By Jef With One F
By Rocks Off
By Chris Lane
By Angelica Leicht
By Corey Deiterman
By Angelica Leicht
By Corey Deiterman
For Shaver, quality is about maintaining the sound that he and his late son Eddy created. Told that six years ago Eddy's guitar-playing at a Nashville gig was the first thing to stir the then-in-utero Racket Junior, Shaver laughs. "Yeah, Eddy could move him. Bless his heart. I sure miss ol' Eddy. I'm trying to keep my music like it was."
Asked to describe that style, Shaver has a long answer and a short answer. The long one has to do with "pushing chords" and "dynamics." The short answer combines Billy Joe's kick-ass country and Eddy's heavy-metal honky-tonk. "Kick-ass country, heavy-metal honky-tonk -- that should cover it," Shaver concludes.
Even as skilled a guitarist as Eddy's successor Jesse Taylor had a hard time mastering the style, Shaver says. "Jesse's really old-school," he says. "It took him a long time, but he learned it."
Shaver adds that Taylor is in a California alcohol treatment center. He says Taylor is sober for the first time in 30 years and sounding happy. "I just can't wait to see him, and it was big of him to go and do that," Shaver says. "He's been drinking all his life. It was a thing that he inherited. He's a Czechoslovakian guy, and they think they can drink forever. My stepfather was Czech, and he drank himself to death, or smoked himself to death. I think it was the emphysema that killed him, but the smoking goes right along with the drinking. You might as well just tack a cigarette on the side of a beer when you give it to somebody."
As is well known, Shaver fought and won his own battle with the bottle years ago. What is more obscure is Houston's major role in that victory. Shaver moved his family from Nashville to Tanglewood after he became a born-again Christian. At the time, his career was going well, though his personal life and health were in shambles. "I was in terrible shape, and that was when I went up on the mountain out there and got right with God, and I was comin' down this big cliff in the middle of the night. He just gave me half of that song 'Old Chunk of Coal.' Then I went and got my family and told 'em we were moving, and boy were they mad. We had dug in there in Nashville and I was hot as a firecracker, and I said, 'Naw. If we stay here, we're gonna die.' So I loaded up a couple of U-Hauls and we went to Houston, of all places, because I guess I knew I wouldn't be able to get around there in all that traffic."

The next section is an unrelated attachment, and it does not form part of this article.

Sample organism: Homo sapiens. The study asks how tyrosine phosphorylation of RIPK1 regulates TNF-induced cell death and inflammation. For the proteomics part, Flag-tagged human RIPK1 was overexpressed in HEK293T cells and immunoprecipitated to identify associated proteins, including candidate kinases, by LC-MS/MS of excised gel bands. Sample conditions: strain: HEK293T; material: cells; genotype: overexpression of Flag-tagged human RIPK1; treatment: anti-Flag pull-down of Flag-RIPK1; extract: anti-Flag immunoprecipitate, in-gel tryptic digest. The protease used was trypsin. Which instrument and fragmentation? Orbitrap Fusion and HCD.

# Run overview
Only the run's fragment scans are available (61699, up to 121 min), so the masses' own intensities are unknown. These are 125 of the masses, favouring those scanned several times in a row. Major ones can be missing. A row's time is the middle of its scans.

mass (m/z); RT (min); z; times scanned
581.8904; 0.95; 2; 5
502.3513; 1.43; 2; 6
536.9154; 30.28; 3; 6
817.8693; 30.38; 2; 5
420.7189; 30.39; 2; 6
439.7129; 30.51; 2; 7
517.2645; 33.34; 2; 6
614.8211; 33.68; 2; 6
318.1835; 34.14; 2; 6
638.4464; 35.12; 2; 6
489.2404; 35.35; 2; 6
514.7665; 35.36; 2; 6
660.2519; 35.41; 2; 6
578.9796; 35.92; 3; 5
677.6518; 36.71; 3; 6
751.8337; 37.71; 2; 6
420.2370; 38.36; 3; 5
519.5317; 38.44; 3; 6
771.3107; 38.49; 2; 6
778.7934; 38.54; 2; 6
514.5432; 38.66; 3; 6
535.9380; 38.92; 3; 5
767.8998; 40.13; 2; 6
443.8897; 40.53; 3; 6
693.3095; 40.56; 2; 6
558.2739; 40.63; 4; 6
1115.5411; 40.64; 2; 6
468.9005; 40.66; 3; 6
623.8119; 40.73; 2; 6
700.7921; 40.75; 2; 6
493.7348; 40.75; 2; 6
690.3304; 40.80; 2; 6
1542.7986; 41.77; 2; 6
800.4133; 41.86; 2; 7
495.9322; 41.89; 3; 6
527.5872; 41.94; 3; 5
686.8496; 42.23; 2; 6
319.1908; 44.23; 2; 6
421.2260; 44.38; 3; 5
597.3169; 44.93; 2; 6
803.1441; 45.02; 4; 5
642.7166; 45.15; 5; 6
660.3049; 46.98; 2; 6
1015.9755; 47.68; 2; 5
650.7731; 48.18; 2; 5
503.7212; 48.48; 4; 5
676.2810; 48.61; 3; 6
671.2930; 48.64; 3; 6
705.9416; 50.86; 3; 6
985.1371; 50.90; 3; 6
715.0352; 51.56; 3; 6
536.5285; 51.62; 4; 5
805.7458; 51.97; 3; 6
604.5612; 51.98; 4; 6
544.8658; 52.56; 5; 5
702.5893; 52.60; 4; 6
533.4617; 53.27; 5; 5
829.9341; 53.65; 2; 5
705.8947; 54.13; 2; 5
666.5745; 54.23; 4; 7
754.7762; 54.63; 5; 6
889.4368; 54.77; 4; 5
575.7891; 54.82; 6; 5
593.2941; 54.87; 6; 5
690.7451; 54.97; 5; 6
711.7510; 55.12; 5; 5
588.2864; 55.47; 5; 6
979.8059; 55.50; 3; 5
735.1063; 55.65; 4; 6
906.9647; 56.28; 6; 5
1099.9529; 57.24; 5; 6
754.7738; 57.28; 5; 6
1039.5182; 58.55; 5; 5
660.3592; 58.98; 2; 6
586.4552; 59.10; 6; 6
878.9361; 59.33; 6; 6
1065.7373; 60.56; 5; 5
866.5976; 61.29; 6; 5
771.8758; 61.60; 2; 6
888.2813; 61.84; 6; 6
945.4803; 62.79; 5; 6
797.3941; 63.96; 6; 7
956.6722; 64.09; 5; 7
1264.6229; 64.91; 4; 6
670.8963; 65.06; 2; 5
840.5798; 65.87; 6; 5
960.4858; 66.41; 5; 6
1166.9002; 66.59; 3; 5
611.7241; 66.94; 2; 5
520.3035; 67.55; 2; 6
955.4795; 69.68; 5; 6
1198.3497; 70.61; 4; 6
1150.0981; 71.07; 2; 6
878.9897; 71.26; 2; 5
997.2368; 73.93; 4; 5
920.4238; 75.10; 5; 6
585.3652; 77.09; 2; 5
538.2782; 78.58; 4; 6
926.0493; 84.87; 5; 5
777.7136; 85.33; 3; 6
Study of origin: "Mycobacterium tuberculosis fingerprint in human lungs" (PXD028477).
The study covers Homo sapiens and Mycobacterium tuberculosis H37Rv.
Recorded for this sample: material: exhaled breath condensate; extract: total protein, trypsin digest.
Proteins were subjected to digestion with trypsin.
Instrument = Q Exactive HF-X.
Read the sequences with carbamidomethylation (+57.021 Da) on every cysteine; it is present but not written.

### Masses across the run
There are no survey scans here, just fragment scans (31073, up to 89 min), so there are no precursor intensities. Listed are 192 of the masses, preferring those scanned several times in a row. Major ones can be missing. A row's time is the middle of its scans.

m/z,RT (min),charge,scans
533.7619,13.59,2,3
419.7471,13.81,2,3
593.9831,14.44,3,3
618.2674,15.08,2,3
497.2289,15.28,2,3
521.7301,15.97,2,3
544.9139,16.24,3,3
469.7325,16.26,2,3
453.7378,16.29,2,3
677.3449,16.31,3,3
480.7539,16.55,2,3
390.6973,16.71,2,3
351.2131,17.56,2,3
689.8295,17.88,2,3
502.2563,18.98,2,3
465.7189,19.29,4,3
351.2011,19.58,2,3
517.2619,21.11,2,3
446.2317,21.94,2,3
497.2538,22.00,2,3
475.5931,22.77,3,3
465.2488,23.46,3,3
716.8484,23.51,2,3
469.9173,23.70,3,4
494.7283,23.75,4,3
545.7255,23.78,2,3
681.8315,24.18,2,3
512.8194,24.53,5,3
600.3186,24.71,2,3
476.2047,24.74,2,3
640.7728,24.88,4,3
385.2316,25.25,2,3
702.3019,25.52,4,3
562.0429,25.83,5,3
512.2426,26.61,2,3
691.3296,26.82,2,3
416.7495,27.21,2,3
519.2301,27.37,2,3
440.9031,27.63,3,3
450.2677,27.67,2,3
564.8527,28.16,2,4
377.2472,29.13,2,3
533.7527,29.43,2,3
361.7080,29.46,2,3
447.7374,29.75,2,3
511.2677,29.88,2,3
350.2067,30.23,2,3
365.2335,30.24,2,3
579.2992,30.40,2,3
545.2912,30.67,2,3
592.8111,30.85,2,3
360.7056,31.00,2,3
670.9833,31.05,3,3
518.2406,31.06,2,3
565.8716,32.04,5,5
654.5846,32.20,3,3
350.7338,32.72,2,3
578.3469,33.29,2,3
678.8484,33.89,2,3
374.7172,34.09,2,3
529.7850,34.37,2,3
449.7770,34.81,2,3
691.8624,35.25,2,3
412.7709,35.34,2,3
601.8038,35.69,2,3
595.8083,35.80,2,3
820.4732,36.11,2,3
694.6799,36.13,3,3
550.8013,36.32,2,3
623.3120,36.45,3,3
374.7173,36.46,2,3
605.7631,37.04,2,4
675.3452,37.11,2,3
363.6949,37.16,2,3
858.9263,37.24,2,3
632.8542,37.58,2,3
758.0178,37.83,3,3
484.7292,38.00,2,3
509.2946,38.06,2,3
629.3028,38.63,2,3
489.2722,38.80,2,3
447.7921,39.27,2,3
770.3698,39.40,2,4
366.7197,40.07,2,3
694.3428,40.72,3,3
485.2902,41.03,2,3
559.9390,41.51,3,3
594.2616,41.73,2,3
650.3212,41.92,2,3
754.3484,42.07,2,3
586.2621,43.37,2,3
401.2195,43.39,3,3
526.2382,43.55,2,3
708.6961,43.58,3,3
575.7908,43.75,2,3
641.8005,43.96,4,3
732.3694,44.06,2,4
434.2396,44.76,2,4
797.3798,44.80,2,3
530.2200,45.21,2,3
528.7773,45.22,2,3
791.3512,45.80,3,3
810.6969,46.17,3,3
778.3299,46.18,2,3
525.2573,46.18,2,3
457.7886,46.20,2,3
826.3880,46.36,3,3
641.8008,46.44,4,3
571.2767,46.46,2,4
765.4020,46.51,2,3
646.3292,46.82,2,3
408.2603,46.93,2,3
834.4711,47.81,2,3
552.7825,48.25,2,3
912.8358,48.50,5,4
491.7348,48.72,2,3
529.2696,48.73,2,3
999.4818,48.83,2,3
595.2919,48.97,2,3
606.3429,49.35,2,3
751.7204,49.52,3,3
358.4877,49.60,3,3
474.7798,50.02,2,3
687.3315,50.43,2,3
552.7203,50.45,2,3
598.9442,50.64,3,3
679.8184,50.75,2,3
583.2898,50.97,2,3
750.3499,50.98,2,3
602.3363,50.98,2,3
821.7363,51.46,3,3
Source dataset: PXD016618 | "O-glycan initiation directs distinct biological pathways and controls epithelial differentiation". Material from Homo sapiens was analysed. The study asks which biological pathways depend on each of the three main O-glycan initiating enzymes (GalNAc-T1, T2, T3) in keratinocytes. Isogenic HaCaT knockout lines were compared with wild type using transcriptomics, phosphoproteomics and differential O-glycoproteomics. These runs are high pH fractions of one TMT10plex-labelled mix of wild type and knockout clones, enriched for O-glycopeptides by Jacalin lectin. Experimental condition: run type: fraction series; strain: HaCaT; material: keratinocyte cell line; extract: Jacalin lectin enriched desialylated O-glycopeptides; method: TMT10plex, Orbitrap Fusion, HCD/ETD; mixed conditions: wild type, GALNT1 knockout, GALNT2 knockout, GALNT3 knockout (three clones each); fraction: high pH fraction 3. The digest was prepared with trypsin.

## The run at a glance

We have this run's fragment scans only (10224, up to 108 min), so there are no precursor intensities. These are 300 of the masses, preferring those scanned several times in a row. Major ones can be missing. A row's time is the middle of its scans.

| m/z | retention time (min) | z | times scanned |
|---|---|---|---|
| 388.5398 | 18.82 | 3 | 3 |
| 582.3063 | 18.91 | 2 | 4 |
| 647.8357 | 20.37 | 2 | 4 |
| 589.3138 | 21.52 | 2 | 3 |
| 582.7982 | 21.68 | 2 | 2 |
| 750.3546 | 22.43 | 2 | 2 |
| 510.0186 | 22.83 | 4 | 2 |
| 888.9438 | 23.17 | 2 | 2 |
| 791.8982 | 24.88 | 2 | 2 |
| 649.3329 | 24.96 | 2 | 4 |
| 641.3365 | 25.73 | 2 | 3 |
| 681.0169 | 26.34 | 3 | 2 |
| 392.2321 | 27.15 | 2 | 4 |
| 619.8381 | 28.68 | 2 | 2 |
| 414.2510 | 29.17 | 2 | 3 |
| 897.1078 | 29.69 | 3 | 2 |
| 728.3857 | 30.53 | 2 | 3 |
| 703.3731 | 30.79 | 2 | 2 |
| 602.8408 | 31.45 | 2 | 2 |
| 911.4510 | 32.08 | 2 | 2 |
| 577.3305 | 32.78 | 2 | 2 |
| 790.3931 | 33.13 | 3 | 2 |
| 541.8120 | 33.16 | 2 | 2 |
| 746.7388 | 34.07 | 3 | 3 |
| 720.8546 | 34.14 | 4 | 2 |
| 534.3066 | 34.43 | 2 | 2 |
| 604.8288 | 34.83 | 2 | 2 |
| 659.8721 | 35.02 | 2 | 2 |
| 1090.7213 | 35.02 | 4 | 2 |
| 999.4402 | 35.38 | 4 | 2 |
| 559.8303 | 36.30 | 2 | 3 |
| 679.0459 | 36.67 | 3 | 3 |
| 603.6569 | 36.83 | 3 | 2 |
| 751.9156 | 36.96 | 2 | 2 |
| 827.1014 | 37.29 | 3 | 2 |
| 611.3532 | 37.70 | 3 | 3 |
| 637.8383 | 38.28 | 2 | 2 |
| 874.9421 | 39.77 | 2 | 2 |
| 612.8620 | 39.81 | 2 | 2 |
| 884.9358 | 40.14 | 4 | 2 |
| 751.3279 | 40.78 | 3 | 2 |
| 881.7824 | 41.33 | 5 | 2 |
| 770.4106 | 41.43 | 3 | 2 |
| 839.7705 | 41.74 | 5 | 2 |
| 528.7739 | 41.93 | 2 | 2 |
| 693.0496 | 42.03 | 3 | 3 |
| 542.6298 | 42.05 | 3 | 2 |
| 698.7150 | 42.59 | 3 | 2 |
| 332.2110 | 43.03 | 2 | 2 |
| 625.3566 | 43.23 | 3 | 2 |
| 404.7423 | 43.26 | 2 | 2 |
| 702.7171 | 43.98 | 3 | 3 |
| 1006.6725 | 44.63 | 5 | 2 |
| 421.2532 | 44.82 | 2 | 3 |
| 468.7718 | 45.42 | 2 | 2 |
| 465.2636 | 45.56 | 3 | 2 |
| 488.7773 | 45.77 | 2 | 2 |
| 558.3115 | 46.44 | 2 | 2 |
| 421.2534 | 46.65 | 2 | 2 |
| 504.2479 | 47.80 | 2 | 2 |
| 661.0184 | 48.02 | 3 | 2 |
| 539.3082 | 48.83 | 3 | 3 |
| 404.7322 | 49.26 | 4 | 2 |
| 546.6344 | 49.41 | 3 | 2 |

Well, thanks, Billy Joe, I guess. Houston's a great place to get your life back together because it's too traffic-clogged to go out boozing? It worked for him. "I went down there and went cold turkey on everything," he says. "I had been doing everything that wasn't right. I lost down to about 172 pounds. I thought I was gonna keep on losing, and about that time Willie called me. Willie seems to know something about me."
Indeed he does. It was Nelson who snatched Shaver out of the gates of hell when his son died as well. In both instances, he saved Shaver by putting him back on stage. "Willie called me and said, 'Why don't you just play some in front of me and Emmylou Harris and get back into it?' So all of us struck back into it and it was good, and I kinda did a recovery."
Shaver views the period as a death and rebirth. He seems to miss the old hell-raising Billy Joe, though he knows better than to invite him back into his life. "The old cowboy died," he says. "He was a strong enough fellow and wise enough to know that he had to die for me to go on, and I was able to go on."
He has gone on indeed, through a series of tragedies that would have destroyed many a lesser man. In the space of two years, he lost his mother, wife and the son he cherished. "I have to figure with Eddy that he belonged to God before he belonged to anybody," he says. "I was with him when he gave his soul to Jesus. [It] don't go away. He don't let you just go away. It might look like it, but He don't. And God don't make crap."
Neither does Billy Joe Shaver.